Heaven is for Real is a well meaning drama about parents with a child who has a near death experience. Four-year-old son Colton suffers from an undiagnosed ruptured appendix. After father Todd Burpo takes him to the hospital, Colton claims to have visited heaven and comes back to testify about what he saw. Giving his story validity is the details of what his parents were doing while he was on the operating table in a completely separate room. He also gives other extraordinary details of past events in his parents’ lives that were heretofore unknowable to the little boy.
With one exception, the performances don’t extract much emotion from the audience. Little actor Connor Corum is a beatific little tyke with blonde hair and blue eyes. He’s certainly cute but he doesn’t quite register the personality it takes to anchor a film like this. He’s a bit of a blank slate. Much better is Greg Kinnear as his father. He perfectly embodies everything this part requires. He is likable, sensible and sympathetic. He expresses the kind of genuine excitement tempered with doubt that a real parent would have in this situation.
The biggest issue I had with this story is the Christian church’s reaction to the little boy’s message. Todd Burpo doesn’t quite know how to explain what his child has seen or knows, but at least he registers some happiness. As a pastor of Crossroads Wesleyan Church he has an audience to which he can recount his son’s visions. You’d think the members of a Christian church would embrace such news with open arms but such is not the case. Leading the opposition is Nancy Rawling as portrayed by Margo Martindale. She worries that his account will turn their parish into a circus. I had to wonder. Is that a problem? The added attention could be a wonderful jumping off point for a parish to discuss the hereafter with believers and non-believers alike. Instead the boys stories become a worrisome thorn in the side of everyone from Todd’s wife (Kelly Reilly) to his close friend (Thomas Haden Church). Only Todd Burpo, his father has the desire to explore further.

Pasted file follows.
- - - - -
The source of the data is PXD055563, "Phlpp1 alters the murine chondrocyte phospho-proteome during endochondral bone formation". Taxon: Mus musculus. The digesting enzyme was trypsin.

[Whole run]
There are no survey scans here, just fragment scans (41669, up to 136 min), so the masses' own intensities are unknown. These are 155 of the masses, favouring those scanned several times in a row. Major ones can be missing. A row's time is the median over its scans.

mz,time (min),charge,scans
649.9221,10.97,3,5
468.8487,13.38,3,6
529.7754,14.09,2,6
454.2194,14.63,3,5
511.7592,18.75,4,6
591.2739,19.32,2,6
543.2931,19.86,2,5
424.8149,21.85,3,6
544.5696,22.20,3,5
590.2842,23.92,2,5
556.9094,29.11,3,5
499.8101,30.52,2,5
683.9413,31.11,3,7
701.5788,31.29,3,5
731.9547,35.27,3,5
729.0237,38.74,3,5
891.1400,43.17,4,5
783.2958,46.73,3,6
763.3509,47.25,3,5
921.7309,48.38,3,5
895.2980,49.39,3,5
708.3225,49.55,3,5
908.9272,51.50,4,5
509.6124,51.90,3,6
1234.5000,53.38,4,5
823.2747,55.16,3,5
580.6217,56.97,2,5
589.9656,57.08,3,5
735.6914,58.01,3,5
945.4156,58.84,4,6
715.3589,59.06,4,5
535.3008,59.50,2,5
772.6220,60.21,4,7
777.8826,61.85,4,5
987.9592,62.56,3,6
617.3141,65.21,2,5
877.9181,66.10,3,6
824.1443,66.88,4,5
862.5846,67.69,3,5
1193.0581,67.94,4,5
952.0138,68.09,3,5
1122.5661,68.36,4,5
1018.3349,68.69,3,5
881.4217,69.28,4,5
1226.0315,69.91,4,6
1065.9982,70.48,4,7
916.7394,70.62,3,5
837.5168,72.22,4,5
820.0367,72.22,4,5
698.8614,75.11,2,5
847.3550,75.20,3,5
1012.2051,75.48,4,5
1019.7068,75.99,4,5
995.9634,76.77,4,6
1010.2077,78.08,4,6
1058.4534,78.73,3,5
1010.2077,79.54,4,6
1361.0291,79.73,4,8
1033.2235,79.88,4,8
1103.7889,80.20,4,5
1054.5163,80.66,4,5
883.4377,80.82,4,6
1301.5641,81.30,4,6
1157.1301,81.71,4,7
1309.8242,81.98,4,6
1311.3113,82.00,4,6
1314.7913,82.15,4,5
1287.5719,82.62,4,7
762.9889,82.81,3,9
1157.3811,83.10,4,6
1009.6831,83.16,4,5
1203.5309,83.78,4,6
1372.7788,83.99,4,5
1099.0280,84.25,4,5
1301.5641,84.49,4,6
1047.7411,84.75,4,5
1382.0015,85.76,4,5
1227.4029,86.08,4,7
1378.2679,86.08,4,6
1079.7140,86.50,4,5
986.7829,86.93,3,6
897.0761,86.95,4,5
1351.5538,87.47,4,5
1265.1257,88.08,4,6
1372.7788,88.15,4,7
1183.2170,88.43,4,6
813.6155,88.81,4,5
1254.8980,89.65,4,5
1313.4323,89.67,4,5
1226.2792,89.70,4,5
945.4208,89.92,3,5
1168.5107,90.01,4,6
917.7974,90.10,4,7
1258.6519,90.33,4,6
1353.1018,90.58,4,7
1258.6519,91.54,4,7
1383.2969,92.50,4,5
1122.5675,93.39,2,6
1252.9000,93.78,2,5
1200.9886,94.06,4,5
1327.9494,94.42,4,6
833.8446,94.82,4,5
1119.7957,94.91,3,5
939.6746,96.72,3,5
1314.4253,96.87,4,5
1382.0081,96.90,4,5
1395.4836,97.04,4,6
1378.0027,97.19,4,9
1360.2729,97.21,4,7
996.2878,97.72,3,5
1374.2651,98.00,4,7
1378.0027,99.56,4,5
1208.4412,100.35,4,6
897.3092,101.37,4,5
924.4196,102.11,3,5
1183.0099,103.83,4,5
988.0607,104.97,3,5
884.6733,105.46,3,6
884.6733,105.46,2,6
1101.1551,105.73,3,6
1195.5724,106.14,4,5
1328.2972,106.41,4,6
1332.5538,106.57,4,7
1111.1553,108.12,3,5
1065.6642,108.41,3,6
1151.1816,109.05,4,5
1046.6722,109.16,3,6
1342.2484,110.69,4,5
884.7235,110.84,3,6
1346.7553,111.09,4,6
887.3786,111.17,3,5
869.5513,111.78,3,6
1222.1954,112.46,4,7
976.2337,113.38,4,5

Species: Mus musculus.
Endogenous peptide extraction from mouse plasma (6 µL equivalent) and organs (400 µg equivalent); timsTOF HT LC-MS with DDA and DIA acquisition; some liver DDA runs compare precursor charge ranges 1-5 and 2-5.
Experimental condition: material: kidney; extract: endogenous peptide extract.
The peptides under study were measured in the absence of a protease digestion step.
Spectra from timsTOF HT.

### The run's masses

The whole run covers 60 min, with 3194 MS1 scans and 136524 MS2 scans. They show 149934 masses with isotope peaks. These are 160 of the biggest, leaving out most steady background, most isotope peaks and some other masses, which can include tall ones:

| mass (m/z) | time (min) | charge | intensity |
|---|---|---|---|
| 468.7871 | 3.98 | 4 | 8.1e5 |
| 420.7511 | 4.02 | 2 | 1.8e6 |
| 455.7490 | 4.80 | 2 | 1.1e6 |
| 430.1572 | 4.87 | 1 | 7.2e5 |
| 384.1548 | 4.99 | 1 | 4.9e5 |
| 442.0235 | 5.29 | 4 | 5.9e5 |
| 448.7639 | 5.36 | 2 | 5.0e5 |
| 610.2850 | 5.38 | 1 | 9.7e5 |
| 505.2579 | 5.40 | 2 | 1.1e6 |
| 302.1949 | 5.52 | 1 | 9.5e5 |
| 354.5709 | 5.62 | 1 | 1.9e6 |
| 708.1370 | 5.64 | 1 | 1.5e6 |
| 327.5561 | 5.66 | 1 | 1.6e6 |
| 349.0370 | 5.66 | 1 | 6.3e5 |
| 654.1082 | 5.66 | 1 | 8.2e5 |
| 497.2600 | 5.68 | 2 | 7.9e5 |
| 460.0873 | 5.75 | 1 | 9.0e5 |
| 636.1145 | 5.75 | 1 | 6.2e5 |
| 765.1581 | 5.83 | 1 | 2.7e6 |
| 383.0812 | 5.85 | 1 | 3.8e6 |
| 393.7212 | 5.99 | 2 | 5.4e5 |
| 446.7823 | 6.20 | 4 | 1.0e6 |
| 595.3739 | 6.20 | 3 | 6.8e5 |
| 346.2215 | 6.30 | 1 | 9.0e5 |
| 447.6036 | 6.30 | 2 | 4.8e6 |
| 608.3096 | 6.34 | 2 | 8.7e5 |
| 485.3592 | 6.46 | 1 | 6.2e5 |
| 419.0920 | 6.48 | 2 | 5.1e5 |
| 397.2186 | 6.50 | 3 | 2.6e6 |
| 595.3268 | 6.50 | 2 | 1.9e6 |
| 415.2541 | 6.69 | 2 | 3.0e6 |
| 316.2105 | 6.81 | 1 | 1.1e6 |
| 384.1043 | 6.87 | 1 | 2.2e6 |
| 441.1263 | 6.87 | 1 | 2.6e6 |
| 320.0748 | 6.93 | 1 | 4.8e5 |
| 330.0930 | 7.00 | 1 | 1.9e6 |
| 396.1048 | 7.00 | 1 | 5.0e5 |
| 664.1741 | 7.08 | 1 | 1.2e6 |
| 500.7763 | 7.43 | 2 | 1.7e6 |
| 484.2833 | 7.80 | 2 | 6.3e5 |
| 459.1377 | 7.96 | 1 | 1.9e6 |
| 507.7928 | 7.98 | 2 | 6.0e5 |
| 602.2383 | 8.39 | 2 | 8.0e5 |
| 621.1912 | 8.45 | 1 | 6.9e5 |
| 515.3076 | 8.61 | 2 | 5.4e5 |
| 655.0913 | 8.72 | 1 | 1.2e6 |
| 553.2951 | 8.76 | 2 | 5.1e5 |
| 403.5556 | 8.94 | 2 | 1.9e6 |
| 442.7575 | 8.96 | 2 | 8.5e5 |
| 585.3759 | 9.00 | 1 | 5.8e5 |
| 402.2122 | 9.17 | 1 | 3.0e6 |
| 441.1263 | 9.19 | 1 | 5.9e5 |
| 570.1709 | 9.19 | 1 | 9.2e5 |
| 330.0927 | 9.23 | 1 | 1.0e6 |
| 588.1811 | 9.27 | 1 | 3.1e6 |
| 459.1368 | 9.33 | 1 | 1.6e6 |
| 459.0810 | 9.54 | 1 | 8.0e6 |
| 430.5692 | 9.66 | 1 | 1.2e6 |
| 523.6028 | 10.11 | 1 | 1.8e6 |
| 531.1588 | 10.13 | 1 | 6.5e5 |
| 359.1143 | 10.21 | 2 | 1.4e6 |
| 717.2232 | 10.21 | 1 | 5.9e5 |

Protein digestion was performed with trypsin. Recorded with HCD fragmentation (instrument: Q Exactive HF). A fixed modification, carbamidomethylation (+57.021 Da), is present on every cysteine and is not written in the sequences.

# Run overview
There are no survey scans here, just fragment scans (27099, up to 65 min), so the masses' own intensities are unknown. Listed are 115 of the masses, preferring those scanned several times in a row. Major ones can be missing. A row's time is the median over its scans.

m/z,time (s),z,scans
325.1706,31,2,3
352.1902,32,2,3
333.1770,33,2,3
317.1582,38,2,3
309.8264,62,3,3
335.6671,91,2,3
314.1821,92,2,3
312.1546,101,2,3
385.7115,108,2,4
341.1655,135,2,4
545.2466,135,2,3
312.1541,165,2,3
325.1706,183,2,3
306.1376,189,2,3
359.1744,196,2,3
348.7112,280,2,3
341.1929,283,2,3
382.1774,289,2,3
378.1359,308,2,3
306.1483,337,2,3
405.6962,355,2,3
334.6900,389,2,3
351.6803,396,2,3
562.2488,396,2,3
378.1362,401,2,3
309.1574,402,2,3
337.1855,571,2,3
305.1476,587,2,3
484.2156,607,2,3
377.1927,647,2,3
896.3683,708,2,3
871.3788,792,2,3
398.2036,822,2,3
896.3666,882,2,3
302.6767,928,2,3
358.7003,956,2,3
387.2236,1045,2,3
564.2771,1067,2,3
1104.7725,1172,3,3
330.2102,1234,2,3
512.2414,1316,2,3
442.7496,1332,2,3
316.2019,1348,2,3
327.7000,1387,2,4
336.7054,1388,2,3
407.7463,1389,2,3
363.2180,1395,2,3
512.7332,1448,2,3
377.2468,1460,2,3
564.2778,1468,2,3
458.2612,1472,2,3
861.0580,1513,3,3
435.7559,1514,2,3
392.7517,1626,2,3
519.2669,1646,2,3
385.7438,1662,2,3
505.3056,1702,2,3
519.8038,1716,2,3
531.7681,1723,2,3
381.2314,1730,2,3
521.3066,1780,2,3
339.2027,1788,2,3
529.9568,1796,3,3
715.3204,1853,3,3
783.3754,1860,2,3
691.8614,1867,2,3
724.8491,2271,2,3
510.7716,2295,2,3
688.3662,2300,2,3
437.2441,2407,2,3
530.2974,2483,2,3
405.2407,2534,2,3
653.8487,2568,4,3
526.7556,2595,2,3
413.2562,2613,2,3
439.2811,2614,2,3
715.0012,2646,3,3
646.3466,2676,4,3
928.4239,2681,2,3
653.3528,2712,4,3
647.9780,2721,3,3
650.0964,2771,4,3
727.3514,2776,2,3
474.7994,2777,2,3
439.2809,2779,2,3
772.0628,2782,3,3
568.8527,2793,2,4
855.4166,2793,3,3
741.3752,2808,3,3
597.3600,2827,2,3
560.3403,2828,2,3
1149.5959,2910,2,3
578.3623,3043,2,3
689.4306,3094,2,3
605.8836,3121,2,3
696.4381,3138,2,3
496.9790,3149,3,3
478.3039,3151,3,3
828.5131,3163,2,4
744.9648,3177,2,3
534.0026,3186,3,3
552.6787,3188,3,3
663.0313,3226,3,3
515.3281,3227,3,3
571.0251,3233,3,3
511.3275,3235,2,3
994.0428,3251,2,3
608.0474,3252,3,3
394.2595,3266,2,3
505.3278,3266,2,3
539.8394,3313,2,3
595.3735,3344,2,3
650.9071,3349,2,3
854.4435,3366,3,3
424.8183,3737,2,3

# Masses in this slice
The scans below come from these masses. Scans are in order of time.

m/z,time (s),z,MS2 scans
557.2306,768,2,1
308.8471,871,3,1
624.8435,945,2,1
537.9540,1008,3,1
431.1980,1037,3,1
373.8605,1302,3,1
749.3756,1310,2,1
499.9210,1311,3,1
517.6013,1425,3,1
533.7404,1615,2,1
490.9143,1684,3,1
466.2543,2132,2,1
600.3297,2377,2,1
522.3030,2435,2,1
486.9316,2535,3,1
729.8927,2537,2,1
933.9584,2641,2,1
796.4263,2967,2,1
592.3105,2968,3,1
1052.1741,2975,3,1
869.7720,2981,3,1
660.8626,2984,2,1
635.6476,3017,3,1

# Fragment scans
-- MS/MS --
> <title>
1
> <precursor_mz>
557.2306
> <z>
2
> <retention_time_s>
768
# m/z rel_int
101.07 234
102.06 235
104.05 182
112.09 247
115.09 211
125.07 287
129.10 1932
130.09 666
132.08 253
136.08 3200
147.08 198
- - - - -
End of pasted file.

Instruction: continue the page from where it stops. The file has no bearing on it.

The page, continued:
Heaven is for Real is based on the non-fiction book of the same name by Todd Burpo and best selling conservative writer Lynn Vincent. It was a true story so maybe the negative reaction that Connor’s chronicle received from the congregation at the time was what actually happened, Yet it was a #1 New York Times hit so it obviously touched a lot of hearts outside the religious world. The boy’s experiences should prompt more probing questions. He saw Jesus for goodness sakes! At least he believes he did, why aren’t people in the Church more excited? Regardless of your personal beliefs in the afterlife, it seems like this bestseller should have inspired a more uplifting tale. This could have been the seed for a galvanizing discussion that Christians, non-Christians, atheists and agnostics could have regarding the concept of heaven. The 1977 picture Oh, God! dealt with this subject in a much more innovative way. In contrast here we are nearly 4 decades later and we’re presented a fascinating story that is handled in the most utterly routine fashion. It doesn’t probe enough to inspire the faithful, the skeptics or anyone in between.